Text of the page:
Athleticism — the quality that allows elite athletes to impress us with their skill, speed, agility, and grace — is usually seen as part of the sport or game; developed within the context of the sport experience rather than being developed somewhere else. Athleticism, however, gets its start much earlier in life and long before organized sports are a practical endeavor. Athleticism begins when children are allowed to play and explore movement and when they learn lots of different activities.
Athleticism is something athletes bring to the table when they join a sport. Because organized sport programs don't actually 'teach' athleticism the belief is that some youngsters are just better athletes than others i.e. athleticism just happens. But it doesn't. In youth sport a child's ability is relative to those he plays with and is determined largely by natural though temporary attributes like height, weight, speed, and strength. It is determined by the opportunities the child has had to participate in physical activity, PE class, after-school programs, and other recreational activities even though none of them may be directly related to sport training.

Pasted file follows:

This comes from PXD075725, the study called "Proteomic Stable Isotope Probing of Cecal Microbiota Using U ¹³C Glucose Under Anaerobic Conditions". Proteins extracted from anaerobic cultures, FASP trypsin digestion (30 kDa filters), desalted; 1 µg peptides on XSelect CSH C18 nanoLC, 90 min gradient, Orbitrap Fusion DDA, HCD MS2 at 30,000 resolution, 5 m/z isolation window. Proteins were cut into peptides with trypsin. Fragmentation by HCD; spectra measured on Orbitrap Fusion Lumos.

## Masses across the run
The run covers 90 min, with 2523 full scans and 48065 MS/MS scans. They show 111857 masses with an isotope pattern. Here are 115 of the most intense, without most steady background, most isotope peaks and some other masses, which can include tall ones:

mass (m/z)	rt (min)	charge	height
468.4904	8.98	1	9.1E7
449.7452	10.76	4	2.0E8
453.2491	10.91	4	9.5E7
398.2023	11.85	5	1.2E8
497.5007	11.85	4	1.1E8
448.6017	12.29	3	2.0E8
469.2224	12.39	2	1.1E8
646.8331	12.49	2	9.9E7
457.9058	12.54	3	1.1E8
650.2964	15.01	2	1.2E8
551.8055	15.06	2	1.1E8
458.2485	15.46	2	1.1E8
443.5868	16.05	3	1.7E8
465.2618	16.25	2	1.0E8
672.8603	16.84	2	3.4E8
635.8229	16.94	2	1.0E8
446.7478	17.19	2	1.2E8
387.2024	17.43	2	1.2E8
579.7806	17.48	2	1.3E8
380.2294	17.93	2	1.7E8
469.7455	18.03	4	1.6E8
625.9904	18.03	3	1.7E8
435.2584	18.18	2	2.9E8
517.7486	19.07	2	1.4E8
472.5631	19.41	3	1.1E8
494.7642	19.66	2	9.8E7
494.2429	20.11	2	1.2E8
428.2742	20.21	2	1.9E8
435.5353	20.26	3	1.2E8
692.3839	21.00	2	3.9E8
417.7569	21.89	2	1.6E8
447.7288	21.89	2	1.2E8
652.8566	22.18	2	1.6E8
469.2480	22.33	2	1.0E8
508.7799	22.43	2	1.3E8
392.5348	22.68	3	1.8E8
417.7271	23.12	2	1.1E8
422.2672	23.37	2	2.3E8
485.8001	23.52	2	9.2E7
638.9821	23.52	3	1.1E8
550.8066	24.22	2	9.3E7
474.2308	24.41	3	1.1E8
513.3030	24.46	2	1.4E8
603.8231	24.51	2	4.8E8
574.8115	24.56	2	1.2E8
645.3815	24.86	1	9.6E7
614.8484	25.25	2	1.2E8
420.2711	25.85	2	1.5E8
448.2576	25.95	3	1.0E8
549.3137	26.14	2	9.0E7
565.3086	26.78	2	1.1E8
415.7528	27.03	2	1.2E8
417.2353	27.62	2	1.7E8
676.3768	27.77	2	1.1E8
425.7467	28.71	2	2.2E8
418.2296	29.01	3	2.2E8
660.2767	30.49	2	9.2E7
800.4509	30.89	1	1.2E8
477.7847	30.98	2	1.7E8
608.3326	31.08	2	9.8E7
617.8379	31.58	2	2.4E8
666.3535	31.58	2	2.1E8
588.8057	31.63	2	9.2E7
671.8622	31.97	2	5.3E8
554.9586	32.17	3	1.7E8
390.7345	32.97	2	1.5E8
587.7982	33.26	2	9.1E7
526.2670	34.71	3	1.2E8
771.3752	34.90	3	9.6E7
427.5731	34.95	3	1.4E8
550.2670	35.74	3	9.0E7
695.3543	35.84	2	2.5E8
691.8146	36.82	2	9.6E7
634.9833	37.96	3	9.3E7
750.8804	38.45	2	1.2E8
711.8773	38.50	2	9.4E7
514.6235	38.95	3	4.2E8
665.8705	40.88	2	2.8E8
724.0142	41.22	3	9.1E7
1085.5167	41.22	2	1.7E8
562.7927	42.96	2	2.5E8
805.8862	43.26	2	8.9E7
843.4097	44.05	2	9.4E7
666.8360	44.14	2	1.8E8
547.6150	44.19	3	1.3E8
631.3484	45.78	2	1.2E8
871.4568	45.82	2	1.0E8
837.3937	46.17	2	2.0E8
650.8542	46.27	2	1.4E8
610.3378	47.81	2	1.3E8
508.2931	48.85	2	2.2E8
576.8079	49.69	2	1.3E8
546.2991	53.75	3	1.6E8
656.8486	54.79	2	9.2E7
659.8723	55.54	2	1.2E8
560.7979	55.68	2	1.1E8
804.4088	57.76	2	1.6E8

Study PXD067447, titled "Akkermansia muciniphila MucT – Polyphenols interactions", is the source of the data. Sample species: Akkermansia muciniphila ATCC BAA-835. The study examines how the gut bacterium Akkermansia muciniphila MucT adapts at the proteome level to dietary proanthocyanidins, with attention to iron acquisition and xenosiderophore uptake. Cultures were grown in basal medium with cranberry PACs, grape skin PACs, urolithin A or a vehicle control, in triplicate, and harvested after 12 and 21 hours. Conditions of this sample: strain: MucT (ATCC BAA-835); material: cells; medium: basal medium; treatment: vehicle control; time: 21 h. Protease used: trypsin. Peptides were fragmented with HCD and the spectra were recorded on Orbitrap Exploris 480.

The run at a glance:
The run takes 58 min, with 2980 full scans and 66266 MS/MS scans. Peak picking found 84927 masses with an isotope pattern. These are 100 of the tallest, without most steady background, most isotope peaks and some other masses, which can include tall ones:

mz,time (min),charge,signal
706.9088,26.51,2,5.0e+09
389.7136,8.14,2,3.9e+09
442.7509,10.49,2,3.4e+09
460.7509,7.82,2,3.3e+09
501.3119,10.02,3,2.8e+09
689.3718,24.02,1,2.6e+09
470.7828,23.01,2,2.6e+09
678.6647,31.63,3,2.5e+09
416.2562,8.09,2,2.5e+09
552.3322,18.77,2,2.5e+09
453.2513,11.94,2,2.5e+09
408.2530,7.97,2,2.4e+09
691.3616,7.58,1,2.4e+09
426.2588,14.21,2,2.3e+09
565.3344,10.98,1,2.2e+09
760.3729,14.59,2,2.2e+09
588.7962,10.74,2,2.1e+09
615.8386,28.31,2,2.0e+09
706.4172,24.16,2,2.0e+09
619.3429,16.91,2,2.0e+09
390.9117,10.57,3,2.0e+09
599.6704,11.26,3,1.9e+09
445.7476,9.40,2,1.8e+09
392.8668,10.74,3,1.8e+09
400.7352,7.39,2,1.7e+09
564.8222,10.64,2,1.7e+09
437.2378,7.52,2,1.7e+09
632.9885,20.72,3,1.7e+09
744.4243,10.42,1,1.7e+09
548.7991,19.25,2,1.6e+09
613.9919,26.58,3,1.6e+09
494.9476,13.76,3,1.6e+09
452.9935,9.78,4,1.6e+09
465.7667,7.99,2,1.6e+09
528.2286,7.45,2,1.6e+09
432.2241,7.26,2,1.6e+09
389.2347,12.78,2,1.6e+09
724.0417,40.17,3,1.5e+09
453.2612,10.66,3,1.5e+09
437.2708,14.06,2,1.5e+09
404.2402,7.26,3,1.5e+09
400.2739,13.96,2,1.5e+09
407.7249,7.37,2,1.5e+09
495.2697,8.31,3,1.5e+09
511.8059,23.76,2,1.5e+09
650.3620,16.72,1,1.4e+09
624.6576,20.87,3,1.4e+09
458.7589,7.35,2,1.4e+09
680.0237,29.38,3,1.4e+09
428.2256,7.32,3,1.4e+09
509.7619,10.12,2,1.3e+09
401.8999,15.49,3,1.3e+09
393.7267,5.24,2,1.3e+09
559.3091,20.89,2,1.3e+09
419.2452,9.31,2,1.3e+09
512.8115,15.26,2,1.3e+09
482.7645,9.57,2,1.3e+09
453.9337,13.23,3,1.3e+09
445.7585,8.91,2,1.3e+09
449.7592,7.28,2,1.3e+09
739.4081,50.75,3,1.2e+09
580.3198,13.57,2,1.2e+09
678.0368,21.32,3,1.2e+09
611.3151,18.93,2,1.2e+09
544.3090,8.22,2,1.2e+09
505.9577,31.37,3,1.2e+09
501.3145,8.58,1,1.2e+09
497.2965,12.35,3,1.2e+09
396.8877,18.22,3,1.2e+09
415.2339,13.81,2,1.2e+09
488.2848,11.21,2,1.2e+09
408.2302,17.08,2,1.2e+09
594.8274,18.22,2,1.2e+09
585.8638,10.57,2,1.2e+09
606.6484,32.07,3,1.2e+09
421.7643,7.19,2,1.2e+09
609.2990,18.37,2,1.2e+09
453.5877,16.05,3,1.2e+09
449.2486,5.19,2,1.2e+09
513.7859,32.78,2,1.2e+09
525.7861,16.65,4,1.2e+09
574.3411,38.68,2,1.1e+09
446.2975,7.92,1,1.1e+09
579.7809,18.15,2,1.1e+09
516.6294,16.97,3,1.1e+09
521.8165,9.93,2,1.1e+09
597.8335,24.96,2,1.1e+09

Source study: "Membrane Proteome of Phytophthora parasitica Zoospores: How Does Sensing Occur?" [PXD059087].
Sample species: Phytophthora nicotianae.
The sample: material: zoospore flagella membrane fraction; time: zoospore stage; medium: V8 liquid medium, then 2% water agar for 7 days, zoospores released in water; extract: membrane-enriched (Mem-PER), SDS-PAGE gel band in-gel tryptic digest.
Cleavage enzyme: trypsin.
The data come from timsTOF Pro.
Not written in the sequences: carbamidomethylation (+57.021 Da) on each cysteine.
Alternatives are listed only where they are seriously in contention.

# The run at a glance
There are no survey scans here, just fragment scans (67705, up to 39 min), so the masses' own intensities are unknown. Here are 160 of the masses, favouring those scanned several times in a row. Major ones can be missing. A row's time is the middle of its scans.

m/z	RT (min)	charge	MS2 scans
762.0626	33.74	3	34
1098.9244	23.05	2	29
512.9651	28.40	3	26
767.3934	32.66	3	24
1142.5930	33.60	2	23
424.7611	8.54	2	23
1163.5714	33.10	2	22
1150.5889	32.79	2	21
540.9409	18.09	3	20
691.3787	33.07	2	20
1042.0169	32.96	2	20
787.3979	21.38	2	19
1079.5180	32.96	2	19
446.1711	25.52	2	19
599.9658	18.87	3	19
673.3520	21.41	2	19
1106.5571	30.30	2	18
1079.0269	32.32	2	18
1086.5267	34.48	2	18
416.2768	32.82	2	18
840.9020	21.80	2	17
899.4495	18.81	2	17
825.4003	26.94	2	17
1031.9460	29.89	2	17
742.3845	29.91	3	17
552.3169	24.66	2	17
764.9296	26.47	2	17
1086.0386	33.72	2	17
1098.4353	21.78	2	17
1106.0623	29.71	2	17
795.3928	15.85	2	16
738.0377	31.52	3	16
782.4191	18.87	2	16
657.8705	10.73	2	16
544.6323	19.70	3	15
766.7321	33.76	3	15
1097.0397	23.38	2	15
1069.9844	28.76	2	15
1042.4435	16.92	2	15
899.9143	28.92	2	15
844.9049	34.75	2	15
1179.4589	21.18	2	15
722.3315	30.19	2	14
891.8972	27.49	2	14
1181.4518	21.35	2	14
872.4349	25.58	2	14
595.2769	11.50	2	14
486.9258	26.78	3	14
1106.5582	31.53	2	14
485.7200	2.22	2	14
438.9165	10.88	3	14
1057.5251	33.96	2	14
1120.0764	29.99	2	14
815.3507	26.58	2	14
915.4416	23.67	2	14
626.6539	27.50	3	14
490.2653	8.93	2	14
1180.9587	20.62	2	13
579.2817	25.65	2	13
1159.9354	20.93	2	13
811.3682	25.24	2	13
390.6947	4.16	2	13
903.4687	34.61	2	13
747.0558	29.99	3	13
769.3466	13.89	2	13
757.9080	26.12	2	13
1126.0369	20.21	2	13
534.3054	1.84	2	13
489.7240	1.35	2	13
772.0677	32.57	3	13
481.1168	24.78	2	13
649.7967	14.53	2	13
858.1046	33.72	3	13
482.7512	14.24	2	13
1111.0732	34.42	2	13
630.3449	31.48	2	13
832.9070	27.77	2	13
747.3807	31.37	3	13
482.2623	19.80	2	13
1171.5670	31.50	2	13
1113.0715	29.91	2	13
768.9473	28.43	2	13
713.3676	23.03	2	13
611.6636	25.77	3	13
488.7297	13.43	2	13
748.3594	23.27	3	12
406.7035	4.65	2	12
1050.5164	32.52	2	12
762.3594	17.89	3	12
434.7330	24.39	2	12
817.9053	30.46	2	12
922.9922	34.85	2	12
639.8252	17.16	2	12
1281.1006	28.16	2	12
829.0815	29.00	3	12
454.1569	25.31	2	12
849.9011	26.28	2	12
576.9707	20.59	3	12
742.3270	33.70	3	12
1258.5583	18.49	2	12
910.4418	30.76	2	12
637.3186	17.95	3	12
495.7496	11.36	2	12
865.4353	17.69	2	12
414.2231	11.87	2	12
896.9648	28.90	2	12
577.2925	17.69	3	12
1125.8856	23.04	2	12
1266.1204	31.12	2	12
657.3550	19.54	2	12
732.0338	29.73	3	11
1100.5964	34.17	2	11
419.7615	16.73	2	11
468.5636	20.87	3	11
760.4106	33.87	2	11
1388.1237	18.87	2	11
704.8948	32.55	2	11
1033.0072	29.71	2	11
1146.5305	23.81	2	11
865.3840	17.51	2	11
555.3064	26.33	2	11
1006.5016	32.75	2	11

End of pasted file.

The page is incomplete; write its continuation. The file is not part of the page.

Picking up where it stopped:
So where is a child to learn fundamental skills? One opportunity occurs when children are young and spend most of their time with caregivers such as parents or grandparents. As children get older they learn these skills in physical education class, which makes the current trend of reducing or eliminating physical education time in school especially harmful. Other sites include recreational programs and organized youth sport.
Youngsters who develop fundamental movement skills and become physically literate are better athletes no matter the sport. We say some youngsters are 'natural' athletes. Are some children just naturally better at physical activity than others? Maybe. But a better, and easier, explanation is that children who seem to be natural athletes are simply more physically literate than those who aren't.